In the last challenging year, being part of a community gave people a reassuring sense of ‘we’re all in this together’ (41%). They could see real benefits to being part of a community, including having people close by to help (35%), a sense of connection with others (34%) and a reduced sense of isolation (32%).
However, the biggest benefit of all was being able to give others support (37%), which confirms that helping others or volunteering brings its own rewards.
The research also delivers a well-deserved vote of confidence for the many thousands of people who stepped up to help their community during the pandemic – just one in ten people (10%) say that they don’t think the work of local community groups and projects has helped and supported people during the pandemic.
Faiza Khan MBE, Director of Engagement and Insight at The National Lottery Community Fund, says: “A year of crisis has put communities in the spotlight and changed how we view and value them. We’ve experienced the benefits of support, kindness and being there for each other, and seen for ourselves the strengths communities bring. Our research suggests that the lessons learnt through the pandemic will be long-lasting and could change how we interact with each other in the future.
“As the largest funder of community activity in the UK we have been privileged to see directly how people and groups stepped up to support their community through the challenges posed by the pandemic. These findings will sit alongside what we continue to hear and learn from them and will help inform our future funding. We hope that this appreciation of our communities continues, and even more people will feel encouraged or motivated to get involved.”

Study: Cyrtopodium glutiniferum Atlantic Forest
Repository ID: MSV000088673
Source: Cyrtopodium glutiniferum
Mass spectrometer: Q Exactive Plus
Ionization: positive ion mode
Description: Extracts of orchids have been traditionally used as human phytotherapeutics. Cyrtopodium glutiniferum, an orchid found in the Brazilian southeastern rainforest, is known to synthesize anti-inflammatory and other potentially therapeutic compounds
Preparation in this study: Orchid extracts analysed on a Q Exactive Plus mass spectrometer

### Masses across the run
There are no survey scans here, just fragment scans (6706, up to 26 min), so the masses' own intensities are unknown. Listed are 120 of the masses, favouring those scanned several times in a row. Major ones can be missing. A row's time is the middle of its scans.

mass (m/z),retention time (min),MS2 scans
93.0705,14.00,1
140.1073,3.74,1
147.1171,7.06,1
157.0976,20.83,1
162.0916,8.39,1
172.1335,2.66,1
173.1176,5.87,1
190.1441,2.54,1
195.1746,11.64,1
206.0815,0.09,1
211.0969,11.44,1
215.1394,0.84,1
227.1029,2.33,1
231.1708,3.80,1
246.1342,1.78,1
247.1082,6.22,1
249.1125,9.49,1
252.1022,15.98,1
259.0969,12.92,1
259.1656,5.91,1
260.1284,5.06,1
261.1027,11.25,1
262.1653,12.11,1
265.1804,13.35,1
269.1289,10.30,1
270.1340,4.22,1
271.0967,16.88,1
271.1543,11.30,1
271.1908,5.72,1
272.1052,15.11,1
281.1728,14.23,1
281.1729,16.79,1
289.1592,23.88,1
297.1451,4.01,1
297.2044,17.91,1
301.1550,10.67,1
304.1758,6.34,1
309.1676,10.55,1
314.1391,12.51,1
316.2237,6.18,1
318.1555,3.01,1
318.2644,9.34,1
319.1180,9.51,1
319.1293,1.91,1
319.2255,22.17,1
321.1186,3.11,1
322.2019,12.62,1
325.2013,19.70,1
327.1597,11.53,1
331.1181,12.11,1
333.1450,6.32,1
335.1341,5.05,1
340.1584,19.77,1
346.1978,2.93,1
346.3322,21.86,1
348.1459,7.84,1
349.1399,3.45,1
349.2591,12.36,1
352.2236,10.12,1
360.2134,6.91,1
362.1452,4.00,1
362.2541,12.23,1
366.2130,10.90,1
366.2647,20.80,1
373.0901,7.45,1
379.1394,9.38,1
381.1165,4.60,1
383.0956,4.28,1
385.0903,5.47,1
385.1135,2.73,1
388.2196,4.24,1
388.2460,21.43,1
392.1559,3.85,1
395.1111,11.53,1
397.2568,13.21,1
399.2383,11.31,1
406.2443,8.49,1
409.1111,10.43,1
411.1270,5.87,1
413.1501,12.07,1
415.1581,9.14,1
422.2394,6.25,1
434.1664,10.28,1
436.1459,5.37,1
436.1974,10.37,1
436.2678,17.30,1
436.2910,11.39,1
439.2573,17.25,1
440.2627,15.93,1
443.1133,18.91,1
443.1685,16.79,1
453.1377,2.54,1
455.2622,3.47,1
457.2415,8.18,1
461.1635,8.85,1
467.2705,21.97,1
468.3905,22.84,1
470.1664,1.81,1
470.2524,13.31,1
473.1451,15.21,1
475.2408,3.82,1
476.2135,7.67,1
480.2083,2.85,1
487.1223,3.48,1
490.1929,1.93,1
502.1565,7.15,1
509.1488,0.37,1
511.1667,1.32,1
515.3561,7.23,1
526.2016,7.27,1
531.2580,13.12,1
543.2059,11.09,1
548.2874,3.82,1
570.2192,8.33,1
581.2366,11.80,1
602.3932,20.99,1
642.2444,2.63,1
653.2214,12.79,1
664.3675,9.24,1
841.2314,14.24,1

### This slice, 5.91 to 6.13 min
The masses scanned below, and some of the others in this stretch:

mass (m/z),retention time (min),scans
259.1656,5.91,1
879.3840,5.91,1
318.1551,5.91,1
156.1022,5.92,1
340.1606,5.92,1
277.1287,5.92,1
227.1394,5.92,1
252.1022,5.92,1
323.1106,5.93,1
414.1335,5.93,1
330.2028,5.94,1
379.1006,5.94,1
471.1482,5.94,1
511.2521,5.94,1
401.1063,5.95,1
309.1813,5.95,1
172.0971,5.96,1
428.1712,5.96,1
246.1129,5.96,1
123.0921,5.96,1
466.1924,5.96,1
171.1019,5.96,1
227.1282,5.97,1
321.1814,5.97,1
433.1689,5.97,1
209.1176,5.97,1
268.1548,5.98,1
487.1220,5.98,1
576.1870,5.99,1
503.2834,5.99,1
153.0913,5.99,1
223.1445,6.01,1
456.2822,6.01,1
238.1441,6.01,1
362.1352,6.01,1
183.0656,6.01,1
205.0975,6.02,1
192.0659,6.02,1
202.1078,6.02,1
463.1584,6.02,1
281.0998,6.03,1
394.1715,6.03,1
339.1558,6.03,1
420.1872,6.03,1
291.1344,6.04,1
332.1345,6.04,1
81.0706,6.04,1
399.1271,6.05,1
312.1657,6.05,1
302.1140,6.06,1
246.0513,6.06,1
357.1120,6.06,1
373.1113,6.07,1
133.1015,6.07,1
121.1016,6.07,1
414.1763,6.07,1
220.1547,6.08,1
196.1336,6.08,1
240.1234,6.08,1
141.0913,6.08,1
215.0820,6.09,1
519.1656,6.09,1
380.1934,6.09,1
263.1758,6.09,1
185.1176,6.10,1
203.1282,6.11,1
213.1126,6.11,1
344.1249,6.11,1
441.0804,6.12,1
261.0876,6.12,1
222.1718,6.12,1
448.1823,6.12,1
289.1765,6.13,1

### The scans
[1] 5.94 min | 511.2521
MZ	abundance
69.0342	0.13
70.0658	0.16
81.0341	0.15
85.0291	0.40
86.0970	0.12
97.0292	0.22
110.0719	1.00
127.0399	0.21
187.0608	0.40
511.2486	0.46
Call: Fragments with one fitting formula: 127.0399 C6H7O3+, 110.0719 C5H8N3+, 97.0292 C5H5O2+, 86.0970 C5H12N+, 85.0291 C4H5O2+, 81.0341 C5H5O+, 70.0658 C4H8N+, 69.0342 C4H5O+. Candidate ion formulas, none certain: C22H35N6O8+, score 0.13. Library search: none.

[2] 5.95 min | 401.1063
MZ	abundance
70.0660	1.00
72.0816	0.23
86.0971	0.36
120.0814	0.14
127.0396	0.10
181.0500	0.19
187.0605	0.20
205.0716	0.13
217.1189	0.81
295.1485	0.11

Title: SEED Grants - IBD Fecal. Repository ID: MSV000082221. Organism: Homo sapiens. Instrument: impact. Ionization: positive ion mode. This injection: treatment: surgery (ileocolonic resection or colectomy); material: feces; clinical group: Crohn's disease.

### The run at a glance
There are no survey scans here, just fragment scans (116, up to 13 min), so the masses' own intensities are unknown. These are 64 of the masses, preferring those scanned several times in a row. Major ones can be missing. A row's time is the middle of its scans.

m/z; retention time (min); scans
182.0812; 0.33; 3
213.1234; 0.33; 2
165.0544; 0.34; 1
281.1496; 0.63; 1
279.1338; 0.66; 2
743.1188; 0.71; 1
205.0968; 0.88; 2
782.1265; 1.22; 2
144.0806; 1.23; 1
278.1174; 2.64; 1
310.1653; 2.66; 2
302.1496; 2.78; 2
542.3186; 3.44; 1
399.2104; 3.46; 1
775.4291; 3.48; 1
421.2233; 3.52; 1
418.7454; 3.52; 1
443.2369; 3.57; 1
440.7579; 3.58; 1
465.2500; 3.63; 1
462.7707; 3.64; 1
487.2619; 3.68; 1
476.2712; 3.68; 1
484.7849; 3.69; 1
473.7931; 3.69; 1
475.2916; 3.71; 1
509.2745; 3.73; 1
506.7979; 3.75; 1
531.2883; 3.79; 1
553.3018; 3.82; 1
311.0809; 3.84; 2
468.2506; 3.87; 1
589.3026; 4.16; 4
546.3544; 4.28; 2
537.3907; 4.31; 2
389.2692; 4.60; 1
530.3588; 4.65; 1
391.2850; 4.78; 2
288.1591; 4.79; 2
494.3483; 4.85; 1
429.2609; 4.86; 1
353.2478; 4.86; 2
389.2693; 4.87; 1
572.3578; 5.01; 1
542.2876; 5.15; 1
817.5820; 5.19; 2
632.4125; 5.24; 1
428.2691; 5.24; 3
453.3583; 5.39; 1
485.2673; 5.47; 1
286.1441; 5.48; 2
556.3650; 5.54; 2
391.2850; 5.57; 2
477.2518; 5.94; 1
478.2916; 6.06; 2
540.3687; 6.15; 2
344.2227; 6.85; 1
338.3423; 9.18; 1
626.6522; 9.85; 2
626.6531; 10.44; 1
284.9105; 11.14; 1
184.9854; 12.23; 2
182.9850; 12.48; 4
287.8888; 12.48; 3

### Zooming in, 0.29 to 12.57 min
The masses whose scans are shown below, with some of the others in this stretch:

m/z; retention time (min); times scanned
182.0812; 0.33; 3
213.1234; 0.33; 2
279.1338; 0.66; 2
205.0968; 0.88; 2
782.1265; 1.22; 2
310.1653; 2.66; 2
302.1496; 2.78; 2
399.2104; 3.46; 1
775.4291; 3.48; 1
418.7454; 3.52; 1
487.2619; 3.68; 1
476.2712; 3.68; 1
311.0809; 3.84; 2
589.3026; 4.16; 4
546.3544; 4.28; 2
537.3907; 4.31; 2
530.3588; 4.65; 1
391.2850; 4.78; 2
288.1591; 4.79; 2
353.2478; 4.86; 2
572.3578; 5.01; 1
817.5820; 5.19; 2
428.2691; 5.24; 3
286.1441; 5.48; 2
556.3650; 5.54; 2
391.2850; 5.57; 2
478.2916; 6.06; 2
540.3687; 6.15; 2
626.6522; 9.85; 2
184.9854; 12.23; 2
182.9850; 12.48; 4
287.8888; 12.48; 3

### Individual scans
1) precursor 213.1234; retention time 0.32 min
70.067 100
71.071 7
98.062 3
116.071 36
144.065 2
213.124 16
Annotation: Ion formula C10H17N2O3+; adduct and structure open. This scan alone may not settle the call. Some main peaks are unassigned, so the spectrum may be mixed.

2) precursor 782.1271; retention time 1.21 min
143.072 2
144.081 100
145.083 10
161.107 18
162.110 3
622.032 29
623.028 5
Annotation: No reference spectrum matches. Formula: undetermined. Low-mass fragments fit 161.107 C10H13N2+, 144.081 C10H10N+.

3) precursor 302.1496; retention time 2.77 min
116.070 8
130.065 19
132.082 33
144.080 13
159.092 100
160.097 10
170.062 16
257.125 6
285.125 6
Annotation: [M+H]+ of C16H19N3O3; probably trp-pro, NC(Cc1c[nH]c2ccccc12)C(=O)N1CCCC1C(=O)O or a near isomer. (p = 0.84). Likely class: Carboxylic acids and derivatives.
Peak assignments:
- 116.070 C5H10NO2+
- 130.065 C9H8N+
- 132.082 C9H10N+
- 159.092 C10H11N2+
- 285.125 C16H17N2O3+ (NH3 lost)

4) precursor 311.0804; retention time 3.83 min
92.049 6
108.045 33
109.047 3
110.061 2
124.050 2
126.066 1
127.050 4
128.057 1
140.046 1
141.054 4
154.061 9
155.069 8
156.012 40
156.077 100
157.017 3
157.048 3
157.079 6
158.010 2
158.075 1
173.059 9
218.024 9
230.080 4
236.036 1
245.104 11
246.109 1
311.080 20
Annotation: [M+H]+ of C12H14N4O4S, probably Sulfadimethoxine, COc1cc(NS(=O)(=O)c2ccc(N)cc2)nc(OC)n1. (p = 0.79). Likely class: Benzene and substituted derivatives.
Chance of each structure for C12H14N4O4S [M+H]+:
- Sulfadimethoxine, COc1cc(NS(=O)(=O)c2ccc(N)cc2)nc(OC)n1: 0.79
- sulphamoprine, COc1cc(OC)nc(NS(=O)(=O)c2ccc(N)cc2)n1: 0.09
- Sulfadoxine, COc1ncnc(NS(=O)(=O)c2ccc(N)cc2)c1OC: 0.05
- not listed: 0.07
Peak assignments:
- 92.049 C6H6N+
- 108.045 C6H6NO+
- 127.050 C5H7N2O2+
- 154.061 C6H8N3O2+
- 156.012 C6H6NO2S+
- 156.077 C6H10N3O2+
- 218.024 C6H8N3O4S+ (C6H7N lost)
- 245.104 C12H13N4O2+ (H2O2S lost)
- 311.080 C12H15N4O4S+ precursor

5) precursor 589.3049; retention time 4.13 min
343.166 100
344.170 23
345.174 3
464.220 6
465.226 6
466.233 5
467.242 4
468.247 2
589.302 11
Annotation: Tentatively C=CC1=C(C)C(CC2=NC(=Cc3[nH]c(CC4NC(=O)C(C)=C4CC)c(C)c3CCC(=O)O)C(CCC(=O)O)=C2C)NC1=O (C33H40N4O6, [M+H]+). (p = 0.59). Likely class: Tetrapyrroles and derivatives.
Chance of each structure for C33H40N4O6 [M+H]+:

Baroness Barran, Minister for Civil Society said: “If there is one thing that the last 12 months have taught us it's the importance of social connections. The Covid-19 pandemic has tested our strength and resilience but it’s also shown us that you cannot underestimate the power of community spirit. As we move out of the pandemic, I hope that we will continue to encourage people to connect via the things they enjoy or to opportunities in their local area, and support others to do so too. This can have a huge impact on people’s feelings of loneliness and isolation.”
One person who has stepped up to volunteer and help their community during the pandemic is Ian Knowles, who lives in Stoke on Trent and started volunteering for National Lottery funded project, Staffordshire Sight Loss Association (SSLA) last year.